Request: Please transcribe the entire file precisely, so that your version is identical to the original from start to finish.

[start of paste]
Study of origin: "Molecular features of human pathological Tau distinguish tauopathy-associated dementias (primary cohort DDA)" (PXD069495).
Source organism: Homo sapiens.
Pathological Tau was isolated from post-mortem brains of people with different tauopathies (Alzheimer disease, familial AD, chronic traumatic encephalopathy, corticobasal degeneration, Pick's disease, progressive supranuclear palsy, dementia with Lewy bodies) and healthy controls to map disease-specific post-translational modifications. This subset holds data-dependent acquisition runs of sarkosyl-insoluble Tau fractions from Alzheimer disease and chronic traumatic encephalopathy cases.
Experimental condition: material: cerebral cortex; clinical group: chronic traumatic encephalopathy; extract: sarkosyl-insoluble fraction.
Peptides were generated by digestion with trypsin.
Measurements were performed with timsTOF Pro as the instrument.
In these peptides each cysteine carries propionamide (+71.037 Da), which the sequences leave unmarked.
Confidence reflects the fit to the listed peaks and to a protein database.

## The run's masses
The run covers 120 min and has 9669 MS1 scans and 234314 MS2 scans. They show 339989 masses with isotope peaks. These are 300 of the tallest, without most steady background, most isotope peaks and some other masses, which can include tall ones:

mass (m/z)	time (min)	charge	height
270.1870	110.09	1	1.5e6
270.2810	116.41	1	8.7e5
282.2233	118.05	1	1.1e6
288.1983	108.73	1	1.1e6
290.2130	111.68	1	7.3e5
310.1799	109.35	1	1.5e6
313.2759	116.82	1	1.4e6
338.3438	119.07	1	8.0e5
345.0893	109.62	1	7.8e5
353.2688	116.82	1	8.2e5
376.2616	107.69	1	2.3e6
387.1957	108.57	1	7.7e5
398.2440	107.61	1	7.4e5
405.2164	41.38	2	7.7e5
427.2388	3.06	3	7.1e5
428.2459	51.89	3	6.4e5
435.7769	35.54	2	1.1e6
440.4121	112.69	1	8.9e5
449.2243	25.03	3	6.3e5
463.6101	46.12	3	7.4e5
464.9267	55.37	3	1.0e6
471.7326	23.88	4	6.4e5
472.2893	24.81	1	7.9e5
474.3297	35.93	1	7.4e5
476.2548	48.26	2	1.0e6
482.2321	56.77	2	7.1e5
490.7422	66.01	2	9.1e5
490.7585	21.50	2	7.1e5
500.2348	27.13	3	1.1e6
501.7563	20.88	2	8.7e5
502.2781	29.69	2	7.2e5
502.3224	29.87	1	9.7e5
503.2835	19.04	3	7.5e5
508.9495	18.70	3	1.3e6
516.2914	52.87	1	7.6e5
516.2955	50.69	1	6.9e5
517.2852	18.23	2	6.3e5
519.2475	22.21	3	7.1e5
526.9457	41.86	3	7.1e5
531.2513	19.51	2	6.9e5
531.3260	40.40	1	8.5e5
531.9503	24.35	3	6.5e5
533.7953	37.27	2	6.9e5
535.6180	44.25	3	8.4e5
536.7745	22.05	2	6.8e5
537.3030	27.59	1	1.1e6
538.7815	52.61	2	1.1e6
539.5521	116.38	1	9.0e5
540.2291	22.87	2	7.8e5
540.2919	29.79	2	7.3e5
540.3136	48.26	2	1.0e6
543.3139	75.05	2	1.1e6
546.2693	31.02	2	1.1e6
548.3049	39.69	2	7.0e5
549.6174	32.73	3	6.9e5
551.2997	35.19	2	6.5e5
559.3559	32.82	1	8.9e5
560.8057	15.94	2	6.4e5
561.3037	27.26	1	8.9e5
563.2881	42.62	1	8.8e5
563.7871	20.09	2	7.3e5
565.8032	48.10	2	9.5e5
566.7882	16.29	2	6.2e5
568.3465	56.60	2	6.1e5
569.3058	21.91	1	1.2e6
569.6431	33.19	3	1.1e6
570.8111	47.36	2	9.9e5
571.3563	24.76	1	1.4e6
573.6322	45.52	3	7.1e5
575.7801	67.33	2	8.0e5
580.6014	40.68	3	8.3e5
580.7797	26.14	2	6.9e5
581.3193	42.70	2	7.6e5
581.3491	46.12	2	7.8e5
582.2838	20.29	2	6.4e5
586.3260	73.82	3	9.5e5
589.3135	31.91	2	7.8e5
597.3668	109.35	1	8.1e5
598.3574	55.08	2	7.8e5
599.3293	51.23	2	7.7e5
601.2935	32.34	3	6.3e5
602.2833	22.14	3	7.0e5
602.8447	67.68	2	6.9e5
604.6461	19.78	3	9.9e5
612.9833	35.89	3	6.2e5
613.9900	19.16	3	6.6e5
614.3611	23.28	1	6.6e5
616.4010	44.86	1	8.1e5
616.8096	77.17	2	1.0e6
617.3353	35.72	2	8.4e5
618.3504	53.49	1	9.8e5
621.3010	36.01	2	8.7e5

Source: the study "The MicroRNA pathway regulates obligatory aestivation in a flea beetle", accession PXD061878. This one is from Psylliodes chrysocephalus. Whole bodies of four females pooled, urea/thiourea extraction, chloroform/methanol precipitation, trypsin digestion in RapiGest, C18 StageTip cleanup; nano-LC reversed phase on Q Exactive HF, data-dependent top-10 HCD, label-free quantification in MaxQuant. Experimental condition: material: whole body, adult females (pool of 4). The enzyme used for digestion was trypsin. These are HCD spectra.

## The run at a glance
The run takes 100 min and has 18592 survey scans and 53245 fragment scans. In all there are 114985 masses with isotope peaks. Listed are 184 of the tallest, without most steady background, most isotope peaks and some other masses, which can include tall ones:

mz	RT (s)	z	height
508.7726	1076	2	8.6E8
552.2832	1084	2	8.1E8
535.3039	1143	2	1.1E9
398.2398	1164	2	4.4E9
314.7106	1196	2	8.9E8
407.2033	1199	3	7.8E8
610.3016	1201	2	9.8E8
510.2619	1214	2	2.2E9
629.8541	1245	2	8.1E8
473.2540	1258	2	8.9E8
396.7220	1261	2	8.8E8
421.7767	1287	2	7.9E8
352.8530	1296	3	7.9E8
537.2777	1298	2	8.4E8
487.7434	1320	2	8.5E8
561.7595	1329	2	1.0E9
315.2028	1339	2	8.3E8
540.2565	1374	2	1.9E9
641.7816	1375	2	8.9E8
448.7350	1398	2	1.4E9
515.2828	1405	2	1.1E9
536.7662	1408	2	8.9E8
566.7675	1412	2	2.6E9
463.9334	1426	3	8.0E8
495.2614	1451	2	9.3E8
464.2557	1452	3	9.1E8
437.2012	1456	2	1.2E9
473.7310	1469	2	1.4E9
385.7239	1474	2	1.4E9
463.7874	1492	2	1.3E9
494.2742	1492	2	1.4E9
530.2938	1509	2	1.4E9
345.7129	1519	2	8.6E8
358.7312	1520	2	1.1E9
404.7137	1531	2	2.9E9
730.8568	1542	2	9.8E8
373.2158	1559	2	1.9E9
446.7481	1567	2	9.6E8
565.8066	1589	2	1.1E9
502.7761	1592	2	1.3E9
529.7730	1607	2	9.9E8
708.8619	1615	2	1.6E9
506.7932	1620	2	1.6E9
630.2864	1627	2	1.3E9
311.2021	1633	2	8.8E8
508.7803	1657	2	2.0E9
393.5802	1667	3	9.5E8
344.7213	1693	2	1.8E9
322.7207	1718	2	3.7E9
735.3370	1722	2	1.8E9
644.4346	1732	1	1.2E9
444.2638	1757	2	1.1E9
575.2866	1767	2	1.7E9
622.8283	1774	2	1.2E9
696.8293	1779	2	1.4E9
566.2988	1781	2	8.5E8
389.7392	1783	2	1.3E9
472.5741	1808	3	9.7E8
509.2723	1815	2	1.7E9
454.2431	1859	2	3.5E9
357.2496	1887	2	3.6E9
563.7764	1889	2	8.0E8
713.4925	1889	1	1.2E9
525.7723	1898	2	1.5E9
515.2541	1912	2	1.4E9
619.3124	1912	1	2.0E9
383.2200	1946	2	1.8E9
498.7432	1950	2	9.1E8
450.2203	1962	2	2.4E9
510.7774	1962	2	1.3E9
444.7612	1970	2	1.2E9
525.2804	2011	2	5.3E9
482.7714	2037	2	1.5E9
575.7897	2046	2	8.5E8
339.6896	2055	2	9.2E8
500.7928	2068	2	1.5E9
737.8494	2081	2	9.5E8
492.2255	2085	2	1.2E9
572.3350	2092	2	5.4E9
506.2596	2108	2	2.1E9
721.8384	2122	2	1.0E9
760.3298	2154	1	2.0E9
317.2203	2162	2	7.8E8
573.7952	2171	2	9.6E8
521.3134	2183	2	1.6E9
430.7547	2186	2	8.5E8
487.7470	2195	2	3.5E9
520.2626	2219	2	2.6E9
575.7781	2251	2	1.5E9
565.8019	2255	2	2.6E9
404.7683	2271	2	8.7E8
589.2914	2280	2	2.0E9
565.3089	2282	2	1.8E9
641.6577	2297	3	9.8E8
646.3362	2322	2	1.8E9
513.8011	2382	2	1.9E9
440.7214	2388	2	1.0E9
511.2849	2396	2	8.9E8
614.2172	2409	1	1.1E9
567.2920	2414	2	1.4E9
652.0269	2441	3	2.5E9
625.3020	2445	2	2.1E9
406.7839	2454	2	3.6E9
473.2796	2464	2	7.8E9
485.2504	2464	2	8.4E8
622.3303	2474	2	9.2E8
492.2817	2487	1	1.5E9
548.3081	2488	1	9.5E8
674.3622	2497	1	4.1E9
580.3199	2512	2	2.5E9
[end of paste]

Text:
Study of origin: "Molecular features of human pathological Tau distinguish tauopathy-associated dementias (primary cohort DDA)" (PXD069495).
Source organism: Homo sapiens.
Pathological Tau was isolated from post-mortem brains of people with different tauopathies (Alzheimer disease, familial AD, chronic traumatic encephalopathy, corticobasal degeneration, Pick's disease, progressive supranuclear palsy, dementia with Lewy bodies) and healthy controls to map disease-specific post-translational modifications. This subset holds data-dependent acquisition runs of sarkosyl-insoluble Tau fractions from Alzheimer disease and chronic traumatic encephalopathy cases.
Experimental condition: material: cerebral cortex; clinical group: chronic traumatic encephalopathy; extract: sarkosyl-insoluble fraction.
Peptides were generated by digestion with trypsin.
Measurements were performed with timsTOF Pro as the instrument.
In these peptides each cysteine carries propionamide (+71.037 Da), which the sequences leave unmarked.
Confidence reflects the fit to the listed peaks and to a protein database.

## The run's masses
The run covers 120 min and has 9669 MS1 scans and 234314 MS2 scans. They show 339989 masses with isotope peaks. These are 300 of the tallest, without most steady background, most isotope peaks and some other masses, which can include tall ones:

mass (m/z)	time (min)	charge	height
270.1870	110.09	1	1.5e6
270.2810	116.41	1	8.7e5
282.2233	118.05	1	1.1e6
288.1983	108.73	1	1.1e6
290.2130	111.68	1	7.3e5
310.1799	109.35	1	1.5e6
313.2759	116.82	1	1.4e6
338.3438	119.07	1	8.0e5
345.0893	109.62	1	7.8e5
353.2688	116.82	1	8.2e5
376.2616	107.69	1	2.3e6
387.1957	108.57	1	7.7e5
398.2440	107.61	1	7.4e5
405.2164	41.38	2	7.7e5
427.2388	3.06	3	7.1e5
428.2459	51.89	3	6.4e5
435.7769	35.54	2	1.1e6
440.4121	112.69	1	8.9e5
449.2243	25.03	3	6.3e5
463.6101	46.12	3	7.4e5
464.9267	55.37	3	1.0e6
471.7326	23.88	4	6.4e5
472.2893	24.81	1	7.9e5
474.3297	35.93	1	7.4e5
476.2548	48.26	2	1.0e6
482.2321	56.77	2	7.1e5
490.7422	66.01	2	9.1e5
490.7585	21.50	2	7.1e5
500.2348	27.13	3	1.1e6
501.7563	20.88	2	8.7e5
502.2781	29.69	2	7.2e5
502.3224	29.87	1	9.7e5
503.2835	19.04	3	7.5e5
508.9495	18.70	3	1.3e6
516.2914	52.87	1	7.6e5
516.2955	50.69	1	6.9e5
517.2852	18.23	2	6.3e5
519.2475	22.21	3	7.1e5
526.9457	41.86	3	7.1e5
531.2513	19.51	2	6.9e5
531.3260	40.40	1	8.5e5
531.9503	24.35	3	6.5e5
533.7953	37.27	2	6.9e5
535.6180	44.25	3	8.4e5
536.7745	22.05	2	6.8e5
537.3030	27.59	1	1.1e6
538.7815	52.61	2	1.1e6
539.5521	116.38	1	9.0e5
540.2291	22.87	2	7.8e5
540.2919	29.79	2	7.3e5
540.3136	48.26	2	1.0e6
543.3139	75.05	2	1.1e6
546.2693	31.02	2	1.1e6
548.3049	39.69	2	7.0e5
549.6174	32.73	3	6.9e5
551.2997	35.19	2	6.5e5
559.3559	32.82	1	8.9e5
560.8057	15.94	2	6.4e5
561.3037	27.26	1	8.9e5
563.2881	42.62	1	8.8e5
563.7871	20.09	2	7.3e5
565.8032	48.10	2	9.5e5
566.7882	16.29	2	6.2e5
568.3465	56.60	2	6.1e5
569.3058	21.91	1	1.2e6
569.6431	33.19	3	1.1e6
570.8111	47.36	2	9.9e5
571.3563	24.76	1	1.4e6
573.6322	45.52	3	7.1e5
575.7801	67.33	2	8.0e5
580.6014	40.68	3	8.3e5
580.7797	26.14	2	6.9e5
581.3193	42.70	2	7.6e5
581.3491	46.12	2	7.8e5
582.2838	20.29	2	6.4e5
586.3260	73.82	3	9.5e5
589.3135	31.91	2	7.8e5
597.3668	109.35	1	8.1e5
598.3574	55.08	2	7.8e5
599.3293	51.23	2	7.7e5
601.2935	32.34	3	6.3e5
602.2833	22.14	3	7.0e5
602.8447	67.68	2	6.9e5
604.6461	19.78	3	9.9e5
612.9833	35.89	3	6.2e5
613.9900	19.16	3	6.6e5
614.3611	23.28	1	6.6e5
616.4010	44.86	1	8.1e5
616.8096	77.17	2	1.0e6
617.3353	35.72	2	8.4e5
618.3504	53.49	1	9.8e5
621.3010	36.01	2	8.7e5

Source: the study "The MicroRNA pathway regulates obligatory aestivation in a flea beetle", accession PXD061878. This one is from Psylliodes chrysocephalus. Whole bodies of four females pooled, urea/thiourea extraction, chloroform/methanol precipitation, trypsin digestion in RapiGest, C18 StageTip cleanup; nano-LC reversed phase on Q Exactive HF, data-dependent top-10 HCD, label-free quantification in MaxQuant. Experimental condition: material: whole body, adult females (pool of 4). The enzyme used for digestion was trypsin. These are HCD spectra.

## The run at a glance
The run takes 100 min and has 18592 survey scans and 53245 fragment scans. In all there are 114985 masses with isotope peaks. Listed are 184 of the tallest, without most steady background, most isotope peaks and some other masses, which can include tall ones:

mz	RT (s)	z	height
508.7726	1076	2	8.6E8
552.2832	1084	2	8.1E8
535.3039	1143	2	1.1E9
398.2398	1164	2	4.4E9
314.7106	1196	2	8.9E8
407.2033	1199	3	7.8E8
610.3016	1201	2	9.8E8
510.2619	1214	2	2.2E9
629.8541	1245	2	8.1E8
473.2540	1258	2	8.9E8
396.7220	1261	2	8.8E8
421.7767	1287	2	7.9E8
352.8530	1296	3	7.9E8
537.2777	1298	2	8.4E8
487.7434	1320	2	8.5E8
561.7595	1329	2	1.0E9
315.2028	1339	2	8.3E8
540.2565	1374	2	1.9E9
641.7816	1375	2	8.9E8
448.7350	1398	2	1.4E9
515.2828	1405	2	1.1E9
536.7662	1408	2	8.9E8
566.7675	1412	2	2.6E9
463.9334	1426	3	8.0E8
495.2614	1451	2	9.3E8
464.2557	1452	3	9.1E8
437.2012	1456	2	1.2E9
473.7310	1469	2	1.4E9
385.7239	1474	2	1.4E9
463.7874	1492	2	1.3E9
494.2742	1492	2	1.4E9
530.2938	1509	2	1.4E9
345.7129	1519	2	8.6E8
358.7312	1520	2	1.1E9
404.7137	1531	2	2.9E9
730.8568	1542	2	9.8E8
373.2158	1559	2	1.9E9
446.7481	1567	2	9.6E8
565.8066	1589	2	1.1E9
502.7761	1592	2	1.3E9
529.7730	1607	2	9.9E8
708.8619	1615	2	1.6E9
506.7932	1620	2	1.6E9
630.2864	1627	2	1.3E9
311.2021	1633	2	8.8E8
508.7803	1657	2	2.0E9
393.5802	1667	3	9.5E8
344.7213	1693	2	1.8E9
322.7207	1718	2	3.7E9
735.3370	1722	2	1.8E9
644.4346	1732	1	1.2E9
444.2638	1757	2	1.1E9
575.2866	1767	2	1.7E9
622.8283	1774	2	1.2E9
696.8293	1779	2	1.4E9
566.2988	1781	2	8.5E8
389.7392	1783	2	1.3E9
472.5741	1808	3	9.7E8
509.2723	1815	2	1.7E9
454.2431	1859	2	3.5E9
357.2496	1887	2	3.6E9
563.7764	1889	2	8.0E8
713.4925	1889	1	1.2E9
525.7723	1898	2	1.5E9
515.2541	1912	2	1.4E9
619.3124	1912	1	2.0E9
383.2200	1946	2	1.8E9
498.7432	1950	2	9.1E8
450.2203	1962	2	2.4E9
510.7774	1962	2	1.3E9
444.7612	1970	2	1.2E9
525.2804	2011	2	5.3E9
482.7714	2037	2	1.5E9
575.7897	2046	2	8.5E8
339.6896	2055	2	9.2E8
500.7928	2068	2	1.5E9
737.8494	2081	2	9.5E8
492.2255	2085	2	1.2E9
572.3350	2092	2	5.4E9
506.2596	2108	2	2.1E9
721.8384	2122	2	1.0E9
760.3298	2154	1	2.0E9
317.2203	2162	2	7.8E8
573.7952	2171	2	9.6E8
521.3134	2183	2	1.6E9
430.7547	2186	2	8.5E8
487.7470	2195	2	3.5E9
520.2626	2219	2	2.6E9
575.7781	2251	2	1.5E9
565.8019	2255	2	2.6E9
404.7683	2271	2	8.7E8
589.2914	2280	2	2.0E9
565.3089	2282	2	1.8E9
641.6577	2297	3	9.8E8
646.3362	2322	2	1.8E9
513.8011	2382	2	1.9E9
440.7214	2388	2	1.0E9
511.2849	2396	2	8.9E8
614.2172	2409	1	1.1E9
567.2920	2414	2	1.4E9
652.0269	2441	3	2.5E9
625.3020	2445	2	2.1E9
406.7839	2454	2	3.6E9
473.2796	2464	2	7.8E9
485.2504	2464	2	8.4E8
622.3303	2474	2	9.2E8
492.2817	2487	1	1.5E9
548.3081	2488	1	9.5E8
674.3622	2497	1	4.1E9
580.3199	2512	2	2.5E9